‘Amy Carmichael’ – A Review by Mignon Goswell
A review by Mignon Goswell of Iain H. Murray’s Amy Carmichael: ‘Beauty for Ashes’ – A Biography.1
Iain Murray has written yet another compelling biography, this time about Amy Carmichael, missionary to India, whom Murray believes is ‘not known as she used to be’. As Murray read more of Amy Carmichael’s writings he became convinced a greater number of modern Christians should be introduced to them, for in them we learn much of ‘resolute’ Christian character. Murray describes her publications as ‘compulsive reading’. If, like this reviewer, your knowledge of Amy Carmichael has been fairly sketchy, then this comparatively brief biography (only 168 pages) will help to rectify that and perhaps inspire you to read the larger biographies of her life as well as her own writings referred to by Murray.
Amy Carmichael was born in Northern Ireland in 1867 with a Presbyterian heritage. Early on in life she was touched by biblical teaching calling for wholehearted dedication to God and his Word. The annual Keswick Convention and the influence of people she met through that movement was part of this process. Her life is a narrative of love for her Lord, compassion for human suffering, and a willingness to sacrifice herself to whatever work God gave her to do. The abhorrent traditional religious practices that she saw in India caused her to be tireless in saving women and children both physically and spiritually, and to set about developing a remarkable place of refuge in Dohnavur. The work of the Dohnavur Fellowship continues to this day.
God gave to Amy Carmichael a succession of Christian fellow workers without whom she would have been hard pressed to carry out the mammoth task she set herself in Dohnavur. Amongst others were Amy’s mother who was a constant support, promoting Amy’s work in England and also spending time in India helping at Dohnavur. Another was Robert Wilson who supported her financially and emotionally. Rev Thomas Walker and his wife, missionaries in India, gave true Christian fellowship, first in tutoring her in the language and sharing a home, and then working side by side with her in this ministry she took up. Amongst Amy Carmichael’s many popular writings is a biography of Thomas Walker.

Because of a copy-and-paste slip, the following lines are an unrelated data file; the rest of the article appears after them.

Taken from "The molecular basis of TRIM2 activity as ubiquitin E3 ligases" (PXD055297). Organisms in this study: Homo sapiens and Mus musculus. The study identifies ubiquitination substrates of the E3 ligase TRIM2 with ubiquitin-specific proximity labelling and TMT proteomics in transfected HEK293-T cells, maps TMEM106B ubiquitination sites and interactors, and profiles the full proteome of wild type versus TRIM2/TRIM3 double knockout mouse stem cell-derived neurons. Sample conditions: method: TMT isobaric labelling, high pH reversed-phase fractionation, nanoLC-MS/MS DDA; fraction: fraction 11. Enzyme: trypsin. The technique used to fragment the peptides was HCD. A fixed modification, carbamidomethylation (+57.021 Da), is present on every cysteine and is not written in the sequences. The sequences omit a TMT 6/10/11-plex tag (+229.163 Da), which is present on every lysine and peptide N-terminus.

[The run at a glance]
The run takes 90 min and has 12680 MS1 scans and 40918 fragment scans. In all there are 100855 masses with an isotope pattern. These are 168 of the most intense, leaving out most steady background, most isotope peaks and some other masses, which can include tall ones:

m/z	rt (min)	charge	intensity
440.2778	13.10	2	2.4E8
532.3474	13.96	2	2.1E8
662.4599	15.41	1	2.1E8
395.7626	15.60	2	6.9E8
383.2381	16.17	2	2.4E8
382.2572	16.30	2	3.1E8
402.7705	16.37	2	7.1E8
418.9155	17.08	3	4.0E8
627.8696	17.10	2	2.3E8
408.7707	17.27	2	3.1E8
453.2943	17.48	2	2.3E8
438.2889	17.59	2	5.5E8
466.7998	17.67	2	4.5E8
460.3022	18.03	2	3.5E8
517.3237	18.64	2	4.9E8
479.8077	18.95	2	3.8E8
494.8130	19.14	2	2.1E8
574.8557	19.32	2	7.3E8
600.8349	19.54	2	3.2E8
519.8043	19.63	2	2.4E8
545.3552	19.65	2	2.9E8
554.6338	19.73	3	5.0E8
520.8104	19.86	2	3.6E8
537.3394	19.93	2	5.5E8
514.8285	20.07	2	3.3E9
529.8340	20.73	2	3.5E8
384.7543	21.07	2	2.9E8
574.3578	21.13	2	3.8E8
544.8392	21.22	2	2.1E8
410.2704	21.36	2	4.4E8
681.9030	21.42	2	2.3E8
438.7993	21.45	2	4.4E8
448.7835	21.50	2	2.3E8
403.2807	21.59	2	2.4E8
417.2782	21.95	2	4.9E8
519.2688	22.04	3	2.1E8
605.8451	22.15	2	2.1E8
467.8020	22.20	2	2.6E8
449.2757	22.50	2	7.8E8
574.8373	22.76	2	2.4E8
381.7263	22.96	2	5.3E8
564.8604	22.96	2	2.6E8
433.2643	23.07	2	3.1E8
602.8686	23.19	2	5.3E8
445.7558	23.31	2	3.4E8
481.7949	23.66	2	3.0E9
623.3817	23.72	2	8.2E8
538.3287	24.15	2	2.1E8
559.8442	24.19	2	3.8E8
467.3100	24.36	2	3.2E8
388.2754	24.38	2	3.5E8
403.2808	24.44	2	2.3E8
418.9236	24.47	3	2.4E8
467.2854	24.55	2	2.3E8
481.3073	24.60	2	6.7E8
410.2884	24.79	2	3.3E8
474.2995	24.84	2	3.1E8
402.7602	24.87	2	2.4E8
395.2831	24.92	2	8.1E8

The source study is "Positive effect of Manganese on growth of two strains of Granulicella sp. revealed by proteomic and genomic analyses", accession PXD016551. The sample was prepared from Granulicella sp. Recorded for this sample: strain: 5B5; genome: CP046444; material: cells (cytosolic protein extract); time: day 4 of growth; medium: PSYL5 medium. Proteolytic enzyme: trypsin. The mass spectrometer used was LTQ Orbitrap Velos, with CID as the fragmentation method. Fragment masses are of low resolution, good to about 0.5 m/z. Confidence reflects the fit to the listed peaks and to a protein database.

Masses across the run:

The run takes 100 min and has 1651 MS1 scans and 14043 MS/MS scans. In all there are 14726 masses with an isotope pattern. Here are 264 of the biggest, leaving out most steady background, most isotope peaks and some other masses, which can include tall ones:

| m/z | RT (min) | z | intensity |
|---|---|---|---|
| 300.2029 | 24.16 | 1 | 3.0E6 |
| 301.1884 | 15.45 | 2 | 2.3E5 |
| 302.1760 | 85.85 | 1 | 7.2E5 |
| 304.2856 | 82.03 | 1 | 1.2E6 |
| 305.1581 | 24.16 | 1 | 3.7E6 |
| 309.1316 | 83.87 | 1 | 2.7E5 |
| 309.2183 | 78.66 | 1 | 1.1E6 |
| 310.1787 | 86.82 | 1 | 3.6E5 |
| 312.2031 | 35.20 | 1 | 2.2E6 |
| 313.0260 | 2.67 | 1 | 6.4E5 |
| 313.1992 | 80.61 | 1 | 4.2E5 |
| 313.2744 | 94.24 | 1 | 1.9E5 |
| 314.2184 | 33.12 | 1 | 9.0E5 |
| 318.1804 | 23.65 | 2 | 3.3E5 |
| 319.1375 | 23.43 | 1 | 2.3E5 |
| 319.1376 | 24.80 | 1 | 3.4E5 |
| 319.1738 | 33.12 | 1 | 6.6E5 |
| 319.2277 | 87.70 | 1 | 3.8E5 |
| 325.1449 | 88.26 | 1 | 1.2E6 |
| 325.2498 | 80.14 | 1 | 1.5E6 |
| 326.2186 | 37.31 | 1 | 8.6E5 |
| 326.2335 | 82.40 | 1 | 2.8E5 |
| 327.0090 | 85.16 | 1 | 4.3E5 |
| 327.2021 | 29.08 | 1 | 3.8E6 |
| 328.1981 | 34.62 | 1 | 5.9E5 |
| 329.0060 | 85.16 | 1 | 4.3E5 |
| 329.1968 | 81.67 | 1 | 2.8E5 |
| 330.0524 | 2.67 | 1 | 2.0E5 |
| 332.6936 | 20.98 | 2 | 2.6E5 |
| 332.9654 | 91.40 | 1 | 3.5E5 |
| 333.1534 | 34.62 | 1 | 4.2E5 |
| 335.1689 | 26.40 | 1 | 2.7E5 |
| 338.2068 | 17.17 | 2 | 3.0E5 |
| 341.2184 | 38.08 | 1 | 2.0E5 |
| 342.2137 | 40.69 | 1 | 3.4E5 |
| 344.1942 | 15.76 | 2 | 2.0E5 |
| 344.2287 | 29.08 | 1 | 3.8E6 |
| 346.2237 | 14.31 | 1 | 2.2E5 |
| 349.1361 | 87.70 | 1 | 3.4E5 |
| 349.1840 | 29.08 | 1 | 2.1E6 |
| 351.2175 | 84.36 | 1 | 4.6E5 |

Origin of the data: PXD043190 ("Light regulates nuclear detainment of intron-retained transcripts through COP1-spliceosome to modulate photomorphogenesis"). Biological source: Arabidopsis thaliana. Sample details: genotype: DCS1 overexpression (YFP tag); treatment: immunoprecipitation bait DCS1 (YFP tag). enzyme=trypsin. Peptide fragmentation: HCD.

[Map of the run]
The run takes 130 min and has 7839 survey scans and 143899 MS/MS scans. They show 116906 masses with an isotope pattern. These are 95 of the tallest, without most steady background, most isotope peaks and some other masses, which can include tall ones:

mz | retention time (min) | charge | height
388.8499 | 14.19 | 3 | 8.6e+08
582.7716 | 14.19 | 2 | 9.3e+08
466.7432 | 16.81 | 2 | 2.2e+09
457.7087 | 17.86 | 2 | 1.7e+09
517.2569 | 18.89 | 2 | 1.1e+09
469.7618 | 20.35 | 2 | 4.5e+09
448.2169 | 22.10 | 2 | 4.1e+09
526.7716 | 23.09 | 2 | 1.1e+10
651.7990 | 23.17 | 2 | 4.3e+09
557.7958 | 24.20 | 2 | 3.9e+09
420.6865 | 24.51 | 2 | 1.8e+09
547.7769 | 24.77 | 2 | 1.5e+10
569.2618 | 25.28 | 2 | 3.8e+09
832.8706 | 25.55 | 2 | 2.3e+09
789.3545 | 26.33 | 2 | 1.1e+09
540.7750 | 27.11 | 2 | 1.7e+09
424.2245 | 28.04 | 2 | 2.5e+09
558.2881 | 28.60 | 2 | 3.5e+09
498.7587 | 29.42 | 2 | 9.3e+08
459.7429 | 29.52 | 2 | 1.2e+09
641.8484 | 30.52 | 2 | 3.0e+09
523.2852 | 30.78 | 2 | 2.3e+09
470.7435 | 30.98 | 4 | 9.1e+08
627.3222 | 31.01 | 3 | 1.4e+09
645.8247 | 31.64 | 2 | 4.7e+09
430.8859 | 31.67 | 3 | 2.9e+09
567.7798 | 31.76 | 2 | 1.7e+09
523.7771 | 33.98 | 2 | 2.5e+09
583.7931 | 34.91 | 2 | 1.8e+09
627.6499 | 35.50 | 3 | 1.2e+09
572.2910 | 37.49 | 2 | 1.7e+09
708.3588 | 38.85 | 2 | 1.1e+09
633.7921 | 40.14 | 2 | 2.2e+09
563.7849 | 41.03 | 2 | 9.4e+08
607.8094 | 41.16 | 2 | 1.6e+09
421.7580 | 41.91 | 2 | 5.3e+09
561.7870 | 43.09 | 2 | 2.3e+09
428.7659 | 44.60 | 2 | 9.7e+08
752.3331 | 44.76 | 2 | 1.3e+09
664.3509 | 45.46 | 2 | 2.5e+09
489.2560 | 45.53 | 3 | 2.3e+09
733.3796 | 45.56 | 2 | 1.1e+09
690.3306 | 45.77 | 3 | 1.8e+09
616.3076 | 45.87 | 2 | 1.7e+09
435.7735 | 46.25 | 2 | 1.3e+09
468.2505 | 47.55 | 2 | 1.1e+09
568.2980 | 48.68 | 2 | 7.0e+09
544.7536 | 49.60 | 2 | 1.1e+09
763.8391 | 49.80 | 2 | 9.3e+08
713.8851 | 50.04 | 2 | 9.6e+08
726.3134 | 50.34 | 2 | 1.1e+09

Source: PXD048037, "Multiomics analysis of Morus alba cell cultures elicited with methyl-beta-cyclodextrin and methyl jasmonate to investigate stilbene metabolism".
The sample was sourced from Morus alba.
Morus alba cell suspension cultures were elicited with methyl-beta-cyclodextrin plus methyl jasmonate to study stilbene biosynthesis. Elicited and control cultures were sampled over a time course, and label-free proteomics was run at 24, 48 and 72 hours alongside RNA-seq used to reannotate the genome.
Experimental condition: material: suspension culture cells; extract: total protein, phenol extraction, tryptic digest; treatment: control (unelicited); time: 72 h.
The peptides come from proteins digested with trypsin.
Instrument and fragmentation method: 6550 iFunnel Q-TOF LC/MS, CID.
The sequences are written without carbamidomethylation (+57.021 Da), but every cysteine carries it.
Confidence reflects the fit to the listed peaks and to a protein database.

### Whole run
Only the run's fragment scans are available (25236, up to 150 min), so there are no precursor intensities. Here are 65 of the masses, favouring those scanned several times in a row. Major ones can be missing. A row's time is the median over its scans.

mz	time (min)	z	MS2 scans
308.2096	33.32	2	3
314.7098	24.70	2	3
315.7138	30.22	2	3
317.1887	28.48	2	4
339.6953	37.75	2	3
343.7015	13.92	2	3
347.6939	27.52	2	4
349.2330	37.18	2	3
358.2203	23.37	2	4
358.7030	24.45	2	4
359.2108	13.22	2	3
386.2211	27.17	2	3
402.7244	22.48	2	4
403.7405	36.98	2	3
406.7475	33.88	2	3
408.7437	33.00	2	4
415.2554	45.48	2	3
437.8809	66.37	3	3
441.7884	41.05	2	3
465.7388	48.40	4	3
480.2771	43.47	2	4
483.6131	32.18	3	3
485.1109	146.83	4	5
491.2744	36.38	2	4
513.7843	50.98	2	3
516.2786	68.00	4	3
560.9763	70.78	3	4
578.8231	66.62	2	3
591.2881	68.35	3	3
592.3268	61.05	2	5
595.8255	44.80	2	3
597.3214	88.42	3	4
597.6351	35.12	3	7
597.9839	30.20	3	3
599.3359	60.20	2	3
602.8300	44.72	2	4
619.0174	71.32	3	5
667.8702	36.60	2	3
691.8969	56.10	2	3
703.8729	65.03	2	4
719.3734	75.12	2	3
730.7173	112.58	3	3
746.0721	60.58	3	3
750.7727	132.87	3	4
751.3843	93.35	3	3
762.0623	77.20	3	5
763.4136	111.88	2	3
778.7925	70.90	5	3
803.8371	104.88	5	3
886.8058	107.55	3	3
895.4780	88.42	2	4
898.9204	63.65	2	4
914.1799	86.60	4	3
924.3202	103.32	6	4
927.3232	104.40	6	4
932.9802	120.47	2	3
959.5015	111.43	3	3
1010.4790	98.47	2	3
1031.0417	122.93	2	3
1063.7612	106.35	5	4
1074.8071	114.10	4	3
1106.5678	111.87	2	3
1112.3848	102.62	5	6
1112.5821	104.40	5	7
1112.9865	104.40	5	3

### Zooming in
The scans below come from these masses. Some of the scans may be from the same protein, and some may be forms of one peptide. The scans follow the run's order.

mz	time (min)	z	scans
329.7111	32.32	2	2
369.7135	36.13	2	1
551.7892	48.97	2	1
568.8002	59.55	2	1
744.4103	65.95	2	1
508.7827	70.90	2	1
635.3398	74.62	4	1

Intermixed with the developing narrative of Amy Carmichael’s life, Murray has placed excerpts from her writings, including poems and devotional material, which were widely read in her lifetime. Be ready to be challenged by reading of the life and work of a servant of God who taught the gospel and sought to live out that gospel.
Beauty for Ashes
A review by Mignon Goswell of Iain H. Murray’s Amy Carmichael: ‘Beauty for Ashes’ – A Biography.1 Iain Murray has written yet another compelling biography, this time about Amy Carmichael, missionary to India, whom Murray believes is ‘not known as she used to be’. As Murray read more of Amy Carmichael’s writings he became convinced […]
Taken with permission from New Life (Australia), June 2015.
True Radicalism August 16, 2019
The word ‘radical’ means, literally, ‘of the roots’. Radical changes are changes that go to the root of things, and radical solutions are not merely ‘cosmetic’ but are concerned with the foundations. Recently, and on certain questions, ‘radical’ has come to have a generally favourable flavour. A radical is taken to be uncluttered in his […]
James Haldane: The Making of a Christian August 13, 2019
Under God the Haldane brothers began a remarkable spiritual movement in Scotland at the close of the eighteenth century. With Robert’s wealth and drive and James’s preaching abilities, and with a talented band of enthusiastic colleagues, they made evangelistic tours, founded tabernacles and independent churches on Congregational lines and established a seminary that sent out […]